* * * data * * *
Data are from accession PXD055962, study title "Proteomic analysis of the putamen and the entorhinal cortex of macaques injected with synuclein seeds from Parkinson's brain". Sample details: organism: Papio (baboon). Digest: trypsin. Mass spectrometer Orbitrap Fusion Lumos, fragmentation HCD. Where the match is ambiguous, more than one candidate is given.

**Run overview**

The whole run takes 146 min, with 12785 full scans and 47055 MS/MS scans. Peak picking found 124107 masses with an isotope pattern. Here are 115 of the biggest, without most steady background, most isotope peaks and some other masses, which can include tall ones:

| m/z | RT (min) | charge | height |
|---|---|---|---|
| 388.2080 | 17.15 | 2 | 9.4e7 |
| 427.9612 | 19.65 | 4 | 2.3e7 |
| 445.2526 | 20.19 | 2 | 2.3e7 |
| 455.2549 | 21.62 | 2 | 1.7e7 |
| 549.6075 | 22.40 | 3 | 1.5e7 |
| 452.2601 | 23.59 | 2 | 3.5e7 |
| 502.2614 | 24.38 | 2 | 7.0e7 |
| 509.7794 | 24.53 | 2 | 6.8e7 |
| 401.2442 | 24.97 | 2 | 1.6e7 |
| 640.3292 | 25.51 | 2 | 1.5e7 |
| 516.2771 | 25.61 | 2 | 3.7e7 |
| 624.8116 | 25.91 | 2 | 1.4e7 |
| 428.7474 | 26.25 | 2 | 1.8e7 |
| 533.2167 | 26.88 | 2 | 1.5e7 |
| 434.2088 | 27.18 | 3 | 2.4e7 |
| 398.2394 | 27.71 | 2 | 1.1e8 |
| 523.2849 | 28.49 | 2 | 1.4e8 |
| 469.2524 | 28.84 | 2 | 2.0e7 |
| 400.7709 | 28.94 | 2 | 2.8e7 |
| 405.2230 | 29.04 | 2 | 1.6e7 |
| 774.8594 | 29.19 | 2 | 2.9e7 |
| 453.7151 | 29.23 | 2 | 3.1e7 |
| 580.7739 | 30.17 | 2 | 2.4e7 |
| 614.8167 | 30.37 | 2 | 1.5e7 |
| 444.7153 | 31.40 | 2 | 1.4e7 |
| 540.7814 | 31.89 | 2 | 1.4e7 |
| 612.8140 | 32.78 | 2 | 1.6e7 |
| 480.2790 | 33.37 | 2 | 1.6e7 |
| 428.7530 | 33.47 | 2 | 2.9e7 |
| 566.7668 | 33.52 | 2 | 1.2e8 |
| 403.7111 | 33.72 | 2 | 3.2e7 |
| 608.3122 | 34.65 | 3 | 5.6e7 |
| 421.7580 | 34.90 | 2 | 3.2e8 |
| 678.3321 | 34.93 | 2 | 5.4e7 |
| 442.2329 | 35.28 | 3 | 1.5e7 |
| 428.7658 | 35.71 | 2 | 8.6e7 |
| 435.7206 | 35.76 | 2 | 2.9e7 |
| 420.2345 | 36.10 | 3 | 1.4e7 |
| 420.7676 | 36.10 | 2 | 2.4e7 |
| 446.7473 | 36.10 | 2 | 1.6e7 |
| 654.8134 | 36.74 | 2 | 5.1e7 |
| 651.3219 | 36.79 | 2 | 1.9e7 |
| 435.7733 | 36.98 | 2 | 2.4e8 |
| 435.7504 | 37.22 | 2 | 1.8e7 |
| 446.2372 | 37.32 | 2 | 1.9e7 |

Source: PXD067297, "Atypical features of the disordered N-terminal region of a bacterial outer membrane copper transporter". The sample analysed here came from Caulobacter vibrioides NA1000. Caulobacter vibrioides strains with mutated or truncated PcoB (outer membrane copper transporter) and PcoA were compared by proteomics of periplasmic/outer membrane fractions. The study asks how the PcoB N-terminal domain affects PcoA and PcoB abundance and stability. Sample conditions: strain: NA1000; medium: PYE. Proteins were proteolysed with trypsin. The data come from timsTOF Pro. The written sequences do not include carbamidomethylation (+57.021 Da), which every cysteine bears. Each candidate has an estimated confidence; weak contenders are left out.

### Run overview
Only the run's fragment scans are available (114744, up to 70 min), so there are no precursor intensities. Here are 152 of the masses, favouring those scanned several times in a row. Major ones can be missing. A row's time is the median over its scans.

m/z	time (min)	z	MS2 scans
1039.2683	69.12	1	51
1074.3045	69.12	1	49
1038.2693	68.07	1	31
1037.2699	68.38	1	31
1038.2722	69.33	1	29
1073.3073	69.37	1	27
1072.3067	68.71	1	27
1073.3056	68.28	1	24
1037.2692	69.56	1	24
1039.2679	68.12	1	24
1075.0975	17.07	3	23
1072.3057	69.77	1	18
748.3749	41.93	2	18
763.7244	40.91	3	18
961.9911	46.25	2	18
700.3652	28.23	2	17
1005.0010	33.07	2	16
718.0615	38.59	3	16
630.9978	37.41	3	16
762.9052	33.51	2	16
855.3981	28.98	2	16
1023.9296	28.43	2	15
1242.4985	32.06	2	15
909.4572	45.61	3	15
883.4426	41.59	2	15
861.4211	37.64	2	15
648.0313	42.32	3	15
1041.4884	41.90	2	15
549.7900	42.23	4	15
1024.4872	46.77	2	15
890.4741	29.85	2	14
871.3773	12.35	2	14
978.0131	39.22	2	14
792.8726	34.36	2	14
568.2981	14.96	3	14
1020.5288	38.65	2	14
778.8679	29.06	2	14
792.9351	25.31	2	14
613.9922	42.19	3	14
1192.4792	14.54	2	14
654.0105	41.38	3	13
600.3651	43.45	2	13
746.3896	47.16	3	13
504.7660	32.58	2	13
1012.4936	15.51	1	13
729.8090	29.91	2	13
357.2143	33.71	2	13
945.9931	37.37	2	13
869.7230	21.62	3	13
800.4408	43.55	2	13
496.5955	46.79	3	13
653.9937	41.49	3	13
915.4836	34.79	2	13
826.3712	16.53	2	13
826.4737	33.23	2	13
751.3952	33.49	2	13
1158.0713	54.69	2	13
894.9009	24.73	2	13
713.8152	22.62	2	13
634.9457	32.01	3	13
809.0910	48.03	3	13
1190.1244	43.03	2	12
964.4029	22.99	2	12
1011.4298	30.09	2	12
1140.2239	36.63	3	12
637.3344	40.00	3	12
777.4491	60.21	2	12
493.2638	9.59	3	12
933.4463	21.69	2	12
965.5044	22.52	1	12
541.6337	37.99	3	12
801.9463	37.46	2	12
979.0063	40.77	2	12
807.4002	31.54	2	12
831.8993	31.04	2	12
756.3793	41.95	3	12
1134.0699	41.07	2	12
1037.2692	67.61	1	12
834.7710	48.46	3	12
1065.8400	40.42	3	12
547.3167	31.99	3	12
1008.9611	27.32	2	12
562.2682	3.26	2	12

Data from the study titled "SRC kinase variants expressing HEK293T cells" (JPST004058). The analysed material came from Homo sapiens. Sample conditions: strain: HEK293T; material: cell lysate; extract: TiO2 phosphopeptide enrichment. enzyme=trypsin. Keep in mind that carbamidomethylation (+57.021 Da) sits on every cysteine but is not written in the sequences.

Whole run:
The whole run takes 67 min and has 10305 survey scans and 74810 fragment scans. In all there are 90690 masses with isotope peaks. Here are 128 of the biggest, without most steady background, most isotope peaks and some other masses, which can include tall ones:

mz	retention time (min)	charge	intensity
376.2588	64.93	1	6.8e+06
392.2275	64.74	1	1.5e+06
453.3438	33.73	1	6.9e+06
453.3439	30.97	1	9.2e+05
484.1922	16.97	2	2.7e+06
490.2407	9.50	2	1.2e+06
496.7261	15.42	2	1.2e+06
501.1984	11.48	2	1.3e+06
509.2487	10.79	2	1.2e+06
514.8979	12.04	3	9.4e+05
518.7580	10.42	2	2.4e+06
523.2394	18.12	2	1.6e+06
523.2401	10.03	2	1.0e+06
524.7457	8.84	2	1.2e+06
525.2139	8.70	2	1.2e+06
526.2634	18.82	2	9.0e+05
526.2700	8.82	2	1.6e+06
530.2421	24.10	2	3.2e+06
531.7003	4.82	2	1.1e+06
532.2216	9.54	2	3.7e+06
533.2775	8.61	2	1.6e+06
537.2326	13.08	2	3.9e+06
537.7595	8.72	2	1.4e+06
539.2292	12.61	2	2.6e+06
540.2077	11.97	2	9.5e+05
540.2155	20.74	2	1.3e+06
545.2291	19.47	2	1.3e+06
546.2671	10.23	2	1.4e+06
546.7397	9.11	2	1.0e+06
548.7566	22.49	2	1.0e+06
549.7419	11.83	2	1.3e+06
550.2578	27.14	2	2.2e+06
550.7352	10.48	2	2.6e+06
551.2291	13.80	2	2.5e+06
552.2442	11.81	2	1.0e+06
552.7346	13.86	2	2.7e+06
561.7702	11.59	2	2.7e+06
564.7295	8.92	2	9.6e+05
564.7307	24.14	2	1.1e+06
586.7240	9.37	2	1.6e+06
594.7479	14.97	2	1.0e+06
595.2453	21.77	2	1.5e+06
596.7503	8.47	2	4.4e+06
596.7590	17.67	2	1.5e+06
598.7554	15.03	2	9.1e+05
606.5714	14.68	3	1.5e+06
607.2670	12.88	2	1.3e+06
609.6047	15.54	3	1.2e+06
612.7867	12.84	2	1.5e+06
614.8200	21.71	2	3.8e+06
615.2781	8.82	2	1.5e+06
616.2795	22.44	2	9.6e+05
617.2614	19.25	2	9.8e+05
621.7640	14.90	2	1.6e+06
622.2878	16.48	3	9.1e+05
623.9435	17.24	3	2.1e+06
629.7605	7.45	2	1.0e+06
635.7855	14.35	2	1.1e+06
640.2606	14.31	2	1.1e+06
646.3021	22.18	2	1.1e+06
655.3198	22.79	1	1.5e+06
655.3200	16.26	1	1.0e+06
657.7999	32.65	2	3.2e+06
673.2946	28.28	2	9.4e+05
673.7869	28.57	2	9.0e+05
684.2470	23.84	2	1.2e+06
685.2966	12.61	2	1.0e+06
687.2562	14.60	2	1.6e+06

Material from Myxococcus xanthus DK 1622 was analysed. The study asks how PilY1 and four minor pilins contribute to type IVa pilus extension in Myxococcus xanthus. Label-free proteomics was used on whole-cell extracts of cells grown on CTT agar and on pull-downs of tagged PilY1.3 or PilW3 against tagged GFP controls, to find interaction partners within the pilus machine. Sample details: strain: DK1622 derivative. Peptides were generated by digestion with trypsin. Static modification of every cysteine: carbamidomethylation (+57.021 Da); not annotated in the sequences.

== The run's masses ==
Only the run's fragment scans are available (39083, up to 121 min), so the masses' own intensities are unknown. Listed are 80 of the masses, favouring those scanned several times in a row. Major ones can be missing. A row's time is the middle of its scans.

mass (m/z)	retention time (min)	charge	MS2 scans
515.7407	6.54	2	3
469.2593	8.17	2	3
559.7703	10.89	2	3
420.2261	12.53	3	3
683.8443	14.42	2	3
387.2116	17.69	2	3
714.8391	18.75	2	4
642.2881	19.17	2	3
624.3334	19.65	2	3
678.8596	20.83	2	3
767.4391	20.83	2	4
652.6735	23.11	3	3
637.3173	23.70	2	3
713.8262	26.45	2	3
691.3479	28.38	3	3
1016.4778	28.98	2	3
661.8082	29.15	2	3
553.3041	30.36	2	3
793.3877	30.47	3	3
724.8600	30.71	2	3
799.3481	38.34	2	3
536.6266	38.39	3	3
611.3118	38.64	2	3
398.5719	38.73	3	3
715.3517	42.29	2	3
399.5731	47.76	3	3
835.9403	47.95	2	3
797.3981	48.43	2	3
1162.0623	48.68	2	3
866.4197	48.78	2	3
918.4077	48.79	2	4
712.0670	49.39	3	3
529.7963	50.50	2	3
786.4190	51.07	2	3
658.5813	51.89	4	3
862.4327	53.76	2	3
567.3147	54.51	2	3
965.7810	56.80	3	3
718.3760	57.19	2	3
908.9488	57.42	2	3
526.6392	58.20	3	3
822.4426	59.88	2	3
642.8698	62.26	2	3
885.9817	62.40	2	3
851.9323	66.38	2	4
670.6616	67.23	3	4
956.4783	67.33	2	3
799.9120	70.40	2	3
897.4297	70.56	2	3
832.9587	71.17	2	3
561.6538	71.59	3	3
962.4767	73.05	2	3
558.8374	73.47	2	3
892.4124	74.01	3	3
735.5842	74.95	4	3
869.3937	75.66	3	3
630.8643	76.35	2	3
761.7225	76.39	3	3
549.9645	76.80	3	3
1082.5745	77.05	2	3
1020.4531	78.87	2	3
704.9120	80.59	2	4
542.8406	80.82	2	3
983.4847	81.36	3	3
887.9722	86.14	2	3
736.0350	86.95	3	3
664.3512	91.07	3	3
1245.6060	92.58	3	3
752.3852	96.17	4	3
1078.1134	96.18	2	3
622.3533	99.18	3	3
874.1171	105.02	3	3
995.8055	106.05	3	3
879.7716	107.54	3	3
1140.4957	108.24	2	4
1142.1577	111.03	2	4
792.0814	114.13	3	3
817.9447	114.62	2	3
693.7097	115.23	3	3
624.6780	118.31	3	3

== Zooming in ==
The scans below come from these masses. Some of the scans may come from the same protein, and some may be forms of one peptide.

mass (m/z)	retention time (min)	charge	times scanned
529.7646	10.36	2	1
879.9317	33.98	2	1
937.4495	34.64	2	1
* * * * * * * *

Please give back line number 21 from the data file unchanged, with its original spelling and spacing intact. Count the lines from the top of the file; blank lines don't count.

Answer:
| 398.2394 | 27.71 | 2 | 1.1e8 |